Many conservative commentators and Republican politicians - spooked by Ted Cruz’s filibuster - have proposed the alternate strategy of doing nothing and letting Obamacare blow up. The thinking goes: Obamacare is a “train wreck” (in the words of one of its architects), the American people overwhelmingly hate it, its unpopularity is increasing over time and it will collapse under its own weight when it is fully implemented. Therefore, the Republicans should stand back, watch it crumble, and then pick up the electoral pieces when it does.
My problem with this line of thought is that, even if all of the underlying assumptions are true (and I believe that they are), why would the failure of Obamacare inspire American voters to vote for Republicans?
To see what I am getting at, let me rephrase my question: why would the Obamacare implosion cause voters to flock to a party that correctly foresaw the unfolding public policy disaster but chose not to fight its implementation because they thought they could cynically exploit the ensuing calamity for their own ends?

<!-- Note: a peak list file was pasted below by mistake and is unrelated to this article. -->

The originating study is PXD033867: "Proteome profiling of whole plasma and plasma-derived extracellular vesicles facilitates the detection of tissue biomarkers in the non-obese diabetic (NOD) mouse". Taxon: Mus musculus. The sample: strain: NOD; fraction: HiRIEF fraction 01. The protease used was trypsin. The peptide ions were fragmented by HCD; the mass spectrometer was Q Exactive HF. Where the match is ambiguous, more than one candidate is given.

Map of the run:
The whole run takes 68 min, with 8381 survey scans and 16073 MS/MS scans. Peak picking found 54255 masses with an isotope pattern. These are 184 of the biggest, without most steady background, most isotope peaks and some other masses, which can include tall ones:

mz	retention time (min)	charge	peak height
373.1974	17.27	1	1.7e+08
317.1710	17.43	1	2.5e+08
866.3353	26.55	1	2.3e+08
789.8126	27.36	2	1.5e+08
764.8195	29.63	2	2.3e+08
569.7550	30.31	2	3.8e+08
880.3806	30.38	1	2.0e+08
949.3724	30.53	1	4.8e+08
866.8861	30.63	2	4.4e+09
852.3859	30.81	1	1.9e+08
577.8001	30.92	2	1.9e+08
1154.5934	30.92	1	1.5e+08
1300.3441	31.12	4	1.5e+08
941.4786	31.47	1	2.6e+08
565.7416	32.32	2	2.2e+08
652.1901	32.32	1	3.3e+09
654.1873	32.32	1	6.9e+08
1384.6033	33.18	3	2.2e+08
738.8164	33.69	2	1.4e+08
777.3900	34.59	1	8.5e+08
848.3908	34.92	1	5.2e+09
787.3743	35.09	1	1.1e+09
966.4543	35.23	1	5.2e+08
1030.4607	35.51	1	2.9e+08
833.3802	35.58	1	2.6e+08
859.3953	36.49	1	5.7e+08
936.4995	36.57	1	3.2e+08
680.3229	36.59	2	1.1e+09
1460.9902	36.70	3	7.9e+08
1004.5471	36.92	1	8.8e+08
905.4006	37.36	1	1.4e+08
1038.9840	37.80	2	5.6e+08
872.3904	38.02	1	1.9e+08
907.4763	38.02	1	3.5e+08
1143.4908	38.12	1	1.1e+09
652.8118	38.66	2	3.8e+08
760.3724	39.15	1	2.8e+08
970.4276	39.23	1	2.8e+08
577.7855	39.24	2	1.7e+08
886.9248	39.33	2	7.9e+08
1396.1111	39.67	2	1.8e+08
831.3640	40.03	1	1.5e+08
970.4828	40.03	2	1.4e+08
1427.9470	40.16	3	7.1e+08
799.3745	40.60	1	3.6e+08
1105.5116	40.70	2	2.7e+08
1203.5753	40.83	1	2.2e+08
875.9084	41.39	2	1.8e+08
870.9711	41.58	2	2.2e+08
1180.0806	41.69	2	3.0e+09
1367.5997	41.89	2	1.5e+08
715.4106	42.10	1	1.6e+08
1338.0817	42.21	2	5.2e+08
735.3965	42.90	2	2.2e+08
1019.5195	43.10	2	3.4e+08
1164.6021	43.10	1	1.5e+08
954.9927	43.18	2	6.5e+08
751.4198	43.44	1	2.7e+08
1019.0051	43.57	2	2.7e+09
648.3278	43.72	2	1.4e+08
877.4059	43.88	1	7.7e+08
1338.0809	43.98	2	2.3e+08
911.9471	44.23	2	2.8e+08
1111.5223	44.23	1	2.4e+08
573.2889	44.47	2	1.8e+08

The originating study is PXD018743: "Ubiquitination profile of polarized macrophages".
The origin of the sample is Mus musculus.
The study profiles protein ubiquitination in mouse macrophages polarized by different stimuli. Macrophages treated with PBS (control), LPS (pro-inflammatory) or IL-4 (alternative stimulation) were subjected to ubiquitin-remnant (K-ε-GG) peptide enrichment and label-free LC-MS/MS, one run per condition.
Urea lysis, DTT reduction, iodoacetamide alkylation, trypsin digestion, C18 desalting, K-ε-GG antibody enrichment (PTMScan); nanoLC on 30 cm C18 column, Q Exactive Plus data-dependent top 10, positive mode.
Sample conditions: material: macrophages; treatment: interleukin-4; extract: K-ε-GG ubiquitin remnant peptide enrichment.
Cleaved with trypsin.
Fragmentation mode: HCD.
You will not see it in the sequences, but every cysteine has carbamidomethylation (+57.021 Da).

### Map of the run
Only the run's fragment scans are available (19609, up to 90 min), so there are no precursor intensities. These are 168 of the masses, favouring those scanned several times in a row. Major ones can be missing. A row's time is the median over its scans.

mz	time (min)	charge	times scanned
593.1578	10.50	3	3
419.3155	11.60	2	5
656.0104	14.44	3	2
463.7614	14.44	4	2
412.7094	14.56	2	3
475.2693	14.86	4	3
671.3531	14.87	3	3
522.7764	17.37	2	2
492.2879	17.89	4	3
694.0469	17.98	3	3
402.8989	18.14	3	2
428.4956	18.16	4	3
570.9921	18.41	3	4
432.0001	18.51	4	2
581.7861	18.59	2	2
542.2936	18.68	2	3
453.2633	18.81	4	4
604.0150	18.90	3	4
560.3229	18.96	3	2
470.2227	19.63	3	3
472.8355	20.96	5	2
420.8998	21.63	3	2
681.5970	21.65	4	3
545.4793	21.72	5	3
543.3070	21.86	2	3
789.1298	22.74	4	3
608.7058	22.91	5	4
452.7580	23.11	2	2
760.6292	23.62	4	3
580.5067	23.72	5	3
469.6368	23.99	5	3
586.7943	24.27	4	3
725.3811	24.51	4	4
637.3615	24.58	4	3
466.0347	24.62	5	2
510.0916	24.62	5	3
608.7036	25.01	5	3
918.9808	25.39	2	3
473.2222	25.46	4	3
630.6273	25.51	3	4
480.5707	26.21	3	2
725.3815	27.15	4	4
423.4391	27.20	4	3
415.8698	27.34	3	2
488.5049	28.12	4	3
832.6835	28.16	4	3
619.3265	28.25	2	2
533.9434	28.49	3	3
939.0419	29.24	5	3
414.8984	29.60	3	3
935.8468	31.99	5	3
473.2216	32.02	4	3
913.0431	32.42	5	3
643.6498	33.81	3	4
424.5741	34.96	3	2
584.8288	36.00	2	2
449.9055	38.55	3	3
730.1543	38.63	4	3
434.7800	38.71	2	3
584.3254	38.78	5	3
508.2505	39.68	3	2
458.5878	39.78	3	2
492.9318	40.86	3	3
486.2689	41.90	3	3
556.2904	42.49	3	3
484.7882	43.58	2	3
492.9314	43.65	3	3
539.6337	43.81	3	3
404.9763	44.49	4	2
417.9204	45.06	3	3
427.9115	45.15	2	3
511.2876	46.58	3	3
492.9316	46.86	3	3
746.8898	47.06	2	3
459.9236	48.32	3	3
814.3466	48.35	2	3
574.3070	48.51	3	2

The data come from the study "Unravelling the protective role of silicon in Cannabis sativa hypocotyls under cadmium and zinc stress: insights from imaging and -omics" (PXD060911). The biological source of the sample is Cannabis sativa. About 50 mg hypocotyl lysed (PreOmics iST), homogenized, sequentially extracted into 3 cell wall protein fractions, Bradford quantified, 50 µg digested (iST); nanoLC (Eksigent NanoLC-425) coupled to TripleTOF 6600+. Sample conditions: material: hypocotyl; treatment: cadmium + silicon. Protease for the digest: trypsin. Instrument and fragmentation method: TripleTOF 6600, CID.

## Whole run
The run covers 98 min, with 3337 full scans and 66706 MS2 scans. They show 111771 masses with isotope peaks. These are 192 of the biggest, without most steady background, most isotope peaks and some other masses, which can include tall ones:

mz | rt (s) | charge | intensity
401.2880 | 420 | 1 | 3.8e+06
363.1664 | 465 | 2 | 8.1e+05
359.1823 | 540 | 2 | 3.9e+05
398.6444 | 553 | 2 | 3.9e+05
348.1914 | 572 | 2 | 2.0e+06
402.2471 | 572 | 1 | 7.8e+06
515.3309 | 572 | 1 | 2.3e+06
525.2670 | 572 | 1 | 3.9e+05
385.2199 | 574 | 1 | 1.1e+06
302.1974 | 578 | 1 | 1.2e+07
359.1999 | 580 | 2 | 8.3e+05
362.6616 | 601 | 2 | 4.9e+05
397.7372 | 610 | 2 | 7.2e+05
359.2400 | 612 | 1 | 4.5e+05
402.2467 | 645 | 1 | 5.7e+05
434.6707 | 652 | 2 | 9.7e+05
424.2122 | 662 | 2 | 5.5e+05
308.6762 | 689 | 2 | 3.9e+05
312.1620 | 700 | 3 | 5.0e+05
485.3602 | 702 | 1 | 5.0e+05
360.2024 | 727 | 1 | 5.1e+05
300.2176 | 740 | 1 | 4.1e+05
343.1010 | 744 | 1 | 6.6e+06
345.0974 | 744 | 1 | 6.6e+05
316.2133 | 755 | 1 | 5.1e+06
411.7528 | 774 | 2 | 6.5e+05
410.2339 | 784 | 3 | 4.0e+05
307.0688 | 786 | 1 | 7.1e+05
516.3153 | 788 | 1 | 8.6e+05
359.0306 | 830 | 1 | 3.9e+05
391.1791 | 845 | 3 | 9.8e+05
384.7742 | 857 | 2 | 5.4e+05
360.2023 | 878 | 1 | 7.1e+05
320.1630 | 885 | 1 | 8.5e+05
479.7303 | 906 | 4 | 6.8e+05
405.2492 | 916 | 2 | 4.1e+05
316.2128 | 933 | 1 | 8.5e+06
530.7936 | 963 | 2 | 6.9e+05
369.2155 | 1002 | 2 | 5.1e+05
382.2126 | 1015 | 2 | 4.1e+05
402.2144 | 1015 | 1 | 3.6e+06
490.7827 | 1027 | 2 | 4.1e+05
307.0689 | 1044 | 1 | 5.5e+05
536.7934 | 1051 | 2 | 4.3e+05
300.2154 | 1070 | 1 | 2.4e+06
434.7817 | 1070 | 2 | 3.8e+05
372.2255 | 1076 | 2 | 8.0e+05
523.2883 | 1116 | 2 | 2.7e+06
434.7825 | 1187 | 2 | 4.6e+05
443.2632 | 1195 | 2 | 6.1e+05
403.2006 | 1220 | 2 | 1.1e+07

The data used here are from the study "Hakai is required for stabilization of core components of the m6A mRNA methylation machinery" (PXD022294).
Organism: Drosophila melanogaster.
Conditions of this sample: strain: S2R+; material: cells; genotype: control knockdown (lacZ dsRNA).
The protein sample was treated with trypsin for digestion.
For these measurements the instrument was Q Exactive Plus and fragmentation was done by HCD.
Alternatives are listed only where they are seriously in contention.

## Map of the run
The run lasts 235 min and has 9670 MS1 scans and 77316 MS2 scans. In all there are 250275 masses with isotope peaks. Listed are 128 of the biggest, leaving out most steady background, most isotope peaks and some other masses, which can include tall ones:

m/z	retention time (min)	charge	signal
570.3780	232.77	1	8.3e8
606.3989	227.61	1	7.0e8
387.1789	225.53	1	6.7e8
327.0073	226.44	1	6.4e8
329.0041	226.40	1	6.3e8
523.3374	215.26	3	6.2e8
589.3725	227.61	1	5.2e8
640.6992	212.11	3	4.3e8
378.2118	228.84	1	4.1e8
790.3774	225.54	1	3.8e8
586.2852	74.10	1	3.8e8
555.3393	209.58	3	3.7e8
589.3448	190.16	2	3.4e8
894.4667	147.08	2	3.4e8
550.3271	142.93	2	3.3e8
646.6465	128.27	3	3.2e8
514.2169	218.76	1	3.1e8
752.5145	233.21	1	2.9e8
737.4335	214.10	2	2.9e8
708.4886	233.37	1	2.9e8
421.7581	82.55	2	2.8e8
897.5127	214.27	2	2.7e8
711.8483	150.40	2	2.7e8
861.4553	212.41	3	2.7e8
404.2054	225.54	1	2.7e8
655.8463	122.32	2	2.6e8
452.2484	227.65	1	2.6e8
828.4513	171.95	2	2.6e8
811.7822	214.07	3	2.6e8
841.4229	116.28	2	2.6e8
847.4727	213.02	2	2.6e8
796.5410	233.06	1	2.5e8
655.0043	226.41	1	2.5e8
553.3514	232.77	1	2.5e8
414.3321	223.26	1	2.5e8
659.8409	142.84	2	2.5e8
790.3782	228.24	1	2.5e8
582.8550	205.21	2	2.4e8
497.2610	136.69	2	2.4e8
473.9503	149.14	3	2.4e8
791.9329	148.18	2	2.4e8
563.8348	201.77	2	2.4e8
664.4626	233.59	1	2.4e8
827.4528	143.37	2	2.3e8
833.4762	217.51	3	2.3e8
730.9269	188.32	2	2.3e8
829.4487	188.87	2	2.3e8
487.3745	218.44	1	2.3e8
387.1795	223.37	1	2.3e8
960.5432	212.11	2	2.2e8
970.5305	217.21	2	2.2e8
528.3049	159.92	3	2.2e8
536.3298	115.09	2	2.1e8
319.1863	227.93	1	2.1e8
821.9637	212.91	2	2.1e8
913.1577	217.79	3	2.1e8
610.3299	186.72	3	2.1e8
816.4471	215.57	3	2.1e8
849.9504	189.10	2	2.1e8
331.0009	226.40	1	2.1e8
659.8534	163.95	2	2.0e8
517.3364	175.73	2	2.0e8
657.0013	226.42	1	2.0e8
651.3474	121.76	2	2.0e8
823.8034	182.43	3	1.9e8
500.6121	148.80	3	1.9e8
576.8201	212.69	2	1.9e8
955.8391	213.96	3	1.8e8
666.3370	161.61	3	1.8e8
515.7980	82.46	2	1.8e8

I wouldn’t want to vote for creeps like that either. Wouldn’t it be more likely the case that it would reinforce the notion, already strongly held by the ‘independents’ that “they’re all the same bunch of crooks”? How exactly do images of John McCain’s bipartisan backscratchin’ with Harry Reid and Chuck Schumer brand the GOP as the party opposed to Obamacare?
The advantage of spirited battles, even ones that fail - like Ted Cruz’s filibuster - is that it sharpens up and differentiates party positions: if D is for x and R is against x, and you are against x, you vote for R. If the Republicans fail to stop Obamacare, and Obamacare fails, and the GOP gains electorally from it; it will be because of the clarity Ted Cruz brought to the debate - and because he succeeded in overcoming the oppo research fed to Chris Wallace by shadowy GOP operatives, and myopic tactics inspired by cowardice, such as this.
And then there is this: what if it doesn’t collapse, but somehow simply lumbers on, being a drag on the American economy for the next century while at the same time remaining politically impossible to repeal thanks to a minority block of Americans who directly benefit from it?